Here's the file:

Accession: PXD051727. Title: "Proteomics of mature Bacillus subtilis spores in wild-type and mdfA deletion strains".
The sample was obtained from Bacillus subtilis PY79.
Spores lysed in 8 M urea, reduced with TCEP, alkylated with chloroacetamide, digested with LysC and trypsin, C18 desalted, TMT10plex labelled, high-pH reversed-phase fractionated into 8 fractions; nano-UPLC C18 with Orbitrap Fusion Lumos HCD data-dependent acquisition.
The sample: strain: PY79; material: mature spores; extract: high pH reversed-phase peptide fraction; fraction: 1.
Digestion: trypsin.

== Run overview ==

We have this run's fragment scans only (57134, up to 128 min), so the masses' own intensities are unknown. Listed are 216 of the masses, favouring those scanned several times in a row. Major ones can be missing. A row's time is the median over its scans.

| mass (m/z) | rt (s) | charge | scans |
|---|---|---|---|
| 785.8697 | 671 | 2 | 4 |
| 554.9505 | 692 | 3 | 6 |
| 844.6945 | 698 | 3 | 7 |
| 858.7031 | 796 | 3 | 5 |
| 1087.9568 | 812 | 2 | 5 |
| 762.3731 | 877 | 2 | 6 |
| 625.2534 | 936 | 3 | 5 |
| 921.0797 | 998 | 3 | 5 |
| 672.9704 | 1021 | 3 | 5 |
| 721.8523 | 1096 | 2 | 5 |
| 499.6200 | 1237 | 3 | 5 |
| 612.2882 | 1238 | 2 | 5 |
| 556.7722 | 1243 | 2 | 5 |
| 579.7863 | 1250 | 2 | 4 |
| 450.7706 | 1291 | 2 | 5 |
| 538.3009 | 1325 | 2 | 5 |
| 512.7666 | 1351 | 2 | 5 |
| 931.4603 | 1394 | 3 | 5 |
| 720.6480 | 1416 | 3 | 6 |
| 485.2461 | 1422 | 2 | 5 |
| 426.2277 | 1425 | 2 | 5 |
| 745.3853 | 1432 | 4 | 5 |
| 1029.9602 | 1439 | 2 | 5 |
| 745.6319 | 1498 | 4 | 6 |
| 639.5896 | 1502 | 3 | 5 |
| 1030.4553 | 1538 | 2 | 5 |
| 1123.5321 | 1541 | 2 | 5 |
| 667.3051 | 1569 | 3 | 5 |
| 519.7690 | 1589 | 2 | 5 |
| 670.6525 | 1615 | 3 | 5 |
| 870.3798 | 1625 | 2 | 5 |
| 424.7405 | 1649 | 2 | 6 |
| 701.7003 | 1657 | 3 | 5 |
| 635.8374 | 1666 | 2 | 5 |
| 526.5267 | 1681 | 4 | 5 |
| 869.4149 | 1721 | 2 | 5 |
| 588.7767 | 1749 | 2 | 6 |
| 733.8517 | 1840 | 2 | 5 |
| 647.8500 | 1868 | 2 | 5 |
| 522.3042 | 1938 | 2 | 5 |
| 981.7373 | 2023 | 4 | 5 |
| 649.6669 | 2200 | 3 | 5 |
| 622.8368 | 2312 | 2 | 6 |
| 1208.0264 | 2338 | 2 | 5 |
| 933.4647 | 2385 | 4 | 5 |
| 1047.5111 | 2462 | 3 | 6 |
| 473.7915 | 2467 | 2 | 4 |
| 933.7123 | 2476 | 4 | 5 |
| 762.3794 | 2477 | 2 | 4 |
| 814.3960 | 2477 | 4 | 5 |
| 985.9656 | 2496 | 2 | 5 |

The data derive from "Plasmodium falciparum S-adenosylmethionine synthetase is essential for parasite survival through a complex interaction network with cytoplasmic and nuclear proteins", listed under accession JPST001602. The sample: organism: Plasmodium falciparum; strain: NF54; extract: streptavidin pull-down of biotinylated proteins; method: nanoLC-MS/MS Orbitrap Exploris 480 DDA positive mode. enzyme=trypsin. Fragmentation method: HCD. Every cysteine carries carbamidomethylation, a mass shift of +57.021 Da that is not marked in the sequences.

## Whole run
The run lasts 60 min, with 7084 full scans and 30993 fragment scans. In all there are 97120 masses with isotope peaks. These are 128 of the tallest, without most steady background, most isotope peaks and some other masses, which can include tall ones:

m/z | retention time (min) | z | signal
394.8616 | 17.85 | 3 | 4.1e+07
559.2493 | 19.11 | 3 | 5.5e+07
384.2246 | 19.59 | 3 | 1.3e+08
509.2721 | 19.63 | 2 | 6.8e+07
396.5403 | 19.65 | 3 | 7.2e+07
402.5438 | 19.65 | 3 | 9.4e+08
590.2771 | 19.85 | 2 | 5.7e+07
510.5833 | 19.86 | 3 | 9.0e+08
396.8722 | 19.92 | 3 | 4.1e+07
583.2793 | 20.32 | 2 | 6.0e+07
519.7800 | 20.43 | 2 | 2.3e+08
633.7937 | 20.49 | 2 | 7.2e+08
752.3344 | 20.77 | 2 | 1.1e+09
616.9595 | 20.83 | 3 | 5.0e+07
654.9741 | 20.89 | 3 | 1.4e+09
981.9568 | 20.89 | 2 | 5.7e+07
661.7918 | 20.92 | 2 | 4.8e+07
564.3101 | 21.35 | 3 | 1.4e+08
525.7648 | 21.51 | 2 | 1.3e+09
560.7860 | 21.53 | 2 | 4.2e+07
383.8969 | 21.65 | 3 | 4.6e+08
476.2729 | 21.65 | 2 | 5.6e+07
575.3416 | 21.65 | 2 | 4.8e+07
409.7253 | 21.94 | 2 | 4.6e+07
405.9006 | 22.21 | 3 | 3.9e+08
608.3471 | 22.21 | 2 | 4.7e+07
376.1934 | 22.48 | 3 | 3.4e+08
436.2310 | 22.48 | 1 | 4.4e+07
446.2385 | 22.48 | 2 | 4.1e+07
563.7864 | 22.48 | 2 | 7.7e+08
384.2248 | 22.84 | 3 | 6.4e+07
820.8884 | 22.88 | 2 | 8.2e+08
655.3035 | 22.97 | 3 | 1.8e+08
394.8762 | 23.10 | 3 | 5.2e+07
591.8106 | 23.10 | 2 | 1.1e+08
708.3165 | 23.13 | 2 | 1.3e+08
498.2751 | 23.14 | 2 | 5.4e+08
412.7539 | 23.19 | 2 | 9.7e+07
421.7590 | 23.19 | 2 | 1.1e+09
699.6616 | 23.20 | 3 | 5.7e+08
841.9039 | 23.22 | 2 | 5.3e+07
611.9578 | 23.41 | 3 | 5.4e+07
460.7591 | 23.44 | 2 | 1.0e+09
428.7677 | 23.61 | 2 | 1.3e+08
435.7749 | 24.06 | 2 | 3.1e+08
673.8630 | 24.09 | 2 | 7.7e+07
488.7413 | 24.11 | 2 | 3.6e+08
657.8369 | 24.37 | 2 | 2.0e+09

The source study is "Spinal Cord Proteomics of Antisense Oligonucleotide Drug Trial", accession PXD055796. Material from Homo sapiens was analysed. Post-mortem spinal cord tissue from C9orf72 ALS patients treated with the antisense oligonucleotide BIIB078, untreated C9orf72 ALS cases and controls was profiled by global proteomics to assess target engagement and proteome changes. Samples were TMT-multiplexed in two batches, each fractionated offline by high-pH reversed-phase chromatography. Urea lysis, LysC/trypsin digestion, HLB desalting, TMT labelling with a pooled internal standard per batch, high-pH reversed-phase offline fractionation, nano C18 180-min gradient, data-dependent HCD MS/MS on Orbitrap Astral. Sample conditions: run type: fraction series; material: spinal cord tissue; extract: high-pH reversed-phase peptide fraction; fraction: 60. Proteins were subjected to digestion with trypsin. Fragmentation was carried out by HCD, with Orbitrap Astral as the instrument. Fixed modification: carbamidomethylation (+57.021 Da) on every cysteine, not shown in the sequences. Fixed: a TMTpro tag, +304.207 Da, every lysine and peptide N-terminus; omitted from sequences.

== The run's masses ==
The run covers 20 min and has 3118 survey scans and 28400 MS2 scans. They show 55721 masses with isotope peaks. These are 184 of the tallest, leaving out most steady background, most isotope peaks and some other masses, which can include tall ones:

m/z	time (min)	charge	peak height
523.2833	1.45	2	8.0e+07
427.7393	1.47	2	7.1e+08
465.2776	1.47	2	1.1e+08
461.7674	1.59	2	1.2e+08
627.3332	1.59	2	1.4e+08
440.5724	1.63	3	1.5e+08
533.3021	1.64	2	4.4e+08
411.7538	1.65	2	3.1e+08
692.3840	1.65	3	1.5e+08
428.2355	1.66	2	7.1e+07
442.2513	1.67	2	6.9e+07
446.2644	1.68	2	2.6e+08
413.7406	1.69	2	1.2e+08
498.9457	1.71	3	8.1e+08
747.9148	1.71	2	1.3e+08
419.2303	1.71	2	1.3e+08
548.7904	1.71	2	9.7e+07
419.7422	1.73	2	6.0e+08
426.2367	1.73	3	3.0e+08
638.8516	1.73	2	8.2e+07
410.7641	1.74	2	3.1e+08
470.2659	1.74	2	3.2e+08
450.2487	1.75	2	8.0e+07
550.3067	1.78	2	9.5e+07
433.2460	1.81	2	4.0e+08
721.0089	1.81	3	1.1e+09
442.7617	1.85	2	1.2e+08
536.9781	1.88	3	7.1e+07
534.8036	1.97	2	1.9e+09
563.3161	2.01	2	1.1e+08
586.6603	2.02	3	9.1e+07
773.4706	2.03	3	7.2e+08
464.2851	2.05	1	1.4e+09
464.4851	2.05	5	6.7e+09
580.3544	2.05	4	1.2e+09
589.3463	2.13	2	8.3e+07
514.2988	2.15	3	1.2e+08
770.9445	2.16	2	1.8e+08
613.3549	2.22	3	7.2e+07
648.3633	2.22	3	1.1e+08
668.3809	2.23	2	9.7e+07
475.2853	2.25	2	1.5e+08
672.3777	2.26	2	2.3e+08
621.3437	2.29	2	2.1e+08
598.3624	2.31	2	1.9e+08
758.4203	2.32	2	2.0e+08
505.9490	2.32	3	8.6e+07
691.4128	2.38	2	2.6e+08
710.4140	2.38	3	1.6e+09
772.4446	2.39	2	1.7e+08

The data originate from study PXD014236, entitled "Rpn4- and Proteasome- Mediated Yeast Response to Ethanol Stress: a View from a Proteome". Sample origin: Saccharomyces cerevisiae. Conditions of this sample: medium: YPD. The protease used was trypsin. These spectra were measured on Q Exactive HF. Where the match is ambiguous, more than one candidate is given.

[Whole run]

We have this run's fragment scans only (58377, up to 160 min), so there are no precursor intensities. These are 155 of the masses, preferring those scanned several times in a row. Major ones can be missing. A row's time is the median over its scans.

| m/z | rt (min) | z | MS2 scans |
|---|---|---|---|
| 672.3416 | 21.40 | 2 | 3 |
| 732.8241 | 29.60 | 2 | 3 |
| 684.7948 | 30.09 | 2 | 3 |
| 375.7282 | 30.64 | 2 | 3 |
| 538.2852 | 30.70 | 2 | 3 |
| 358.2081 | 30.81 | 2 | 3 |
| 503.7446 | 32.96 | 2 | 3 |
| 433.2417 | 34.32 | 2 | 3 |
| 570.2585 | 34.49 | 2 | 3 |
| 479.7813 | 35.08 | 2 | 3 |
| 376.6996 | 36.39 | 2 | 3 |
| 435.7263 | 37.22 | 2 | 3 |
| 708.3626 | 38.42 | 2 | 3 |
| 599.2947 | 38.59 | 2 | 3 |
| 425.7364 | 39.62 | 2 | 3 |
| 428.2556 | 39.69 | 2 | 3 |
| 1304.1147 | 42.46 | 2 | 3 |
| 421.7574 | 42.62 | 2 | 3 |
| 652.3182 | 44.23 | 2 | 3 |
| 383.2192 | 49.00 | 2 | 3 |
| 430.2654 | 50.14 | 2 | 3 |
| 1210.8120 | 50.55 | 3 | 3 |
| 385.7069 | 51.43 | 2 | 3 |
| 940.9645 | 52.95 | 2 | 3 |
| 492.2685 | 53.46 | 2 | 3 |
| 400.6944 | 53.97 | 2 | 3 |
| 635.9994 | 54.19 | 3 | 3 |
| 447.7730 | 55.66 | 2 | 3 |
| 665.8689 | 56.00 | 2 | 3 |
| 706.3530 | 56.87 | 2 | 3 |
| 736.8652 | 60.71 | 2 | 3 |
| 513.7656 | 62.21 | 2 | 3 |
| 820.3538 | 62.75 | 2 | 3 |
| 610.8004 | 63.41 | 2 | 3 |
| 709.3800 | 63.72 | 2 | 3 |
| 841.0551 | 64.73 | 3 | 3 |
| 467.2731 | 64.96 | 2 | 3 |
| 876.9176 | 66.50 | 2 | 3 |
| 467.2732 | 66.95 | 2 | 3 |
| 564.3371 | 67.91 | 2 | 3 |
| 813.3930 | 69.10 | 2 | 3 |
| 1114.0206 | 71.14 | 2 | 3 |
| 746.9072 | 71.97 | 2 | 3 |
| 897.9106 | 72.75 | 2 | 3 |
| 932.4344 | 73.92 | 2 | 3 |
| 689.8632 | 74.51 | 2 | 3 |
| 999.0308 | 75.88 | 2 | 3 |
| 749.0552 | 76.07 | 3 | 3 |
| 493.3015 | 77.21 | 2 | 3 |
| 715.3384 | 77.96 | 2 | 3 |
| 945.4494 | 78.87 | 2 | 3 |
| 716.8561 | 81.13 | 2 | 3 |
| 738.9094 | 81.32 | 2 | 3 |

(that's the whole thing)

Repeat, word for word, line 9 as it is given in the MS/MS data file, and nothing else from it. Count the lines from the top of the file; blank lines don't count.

|---|---|---|---|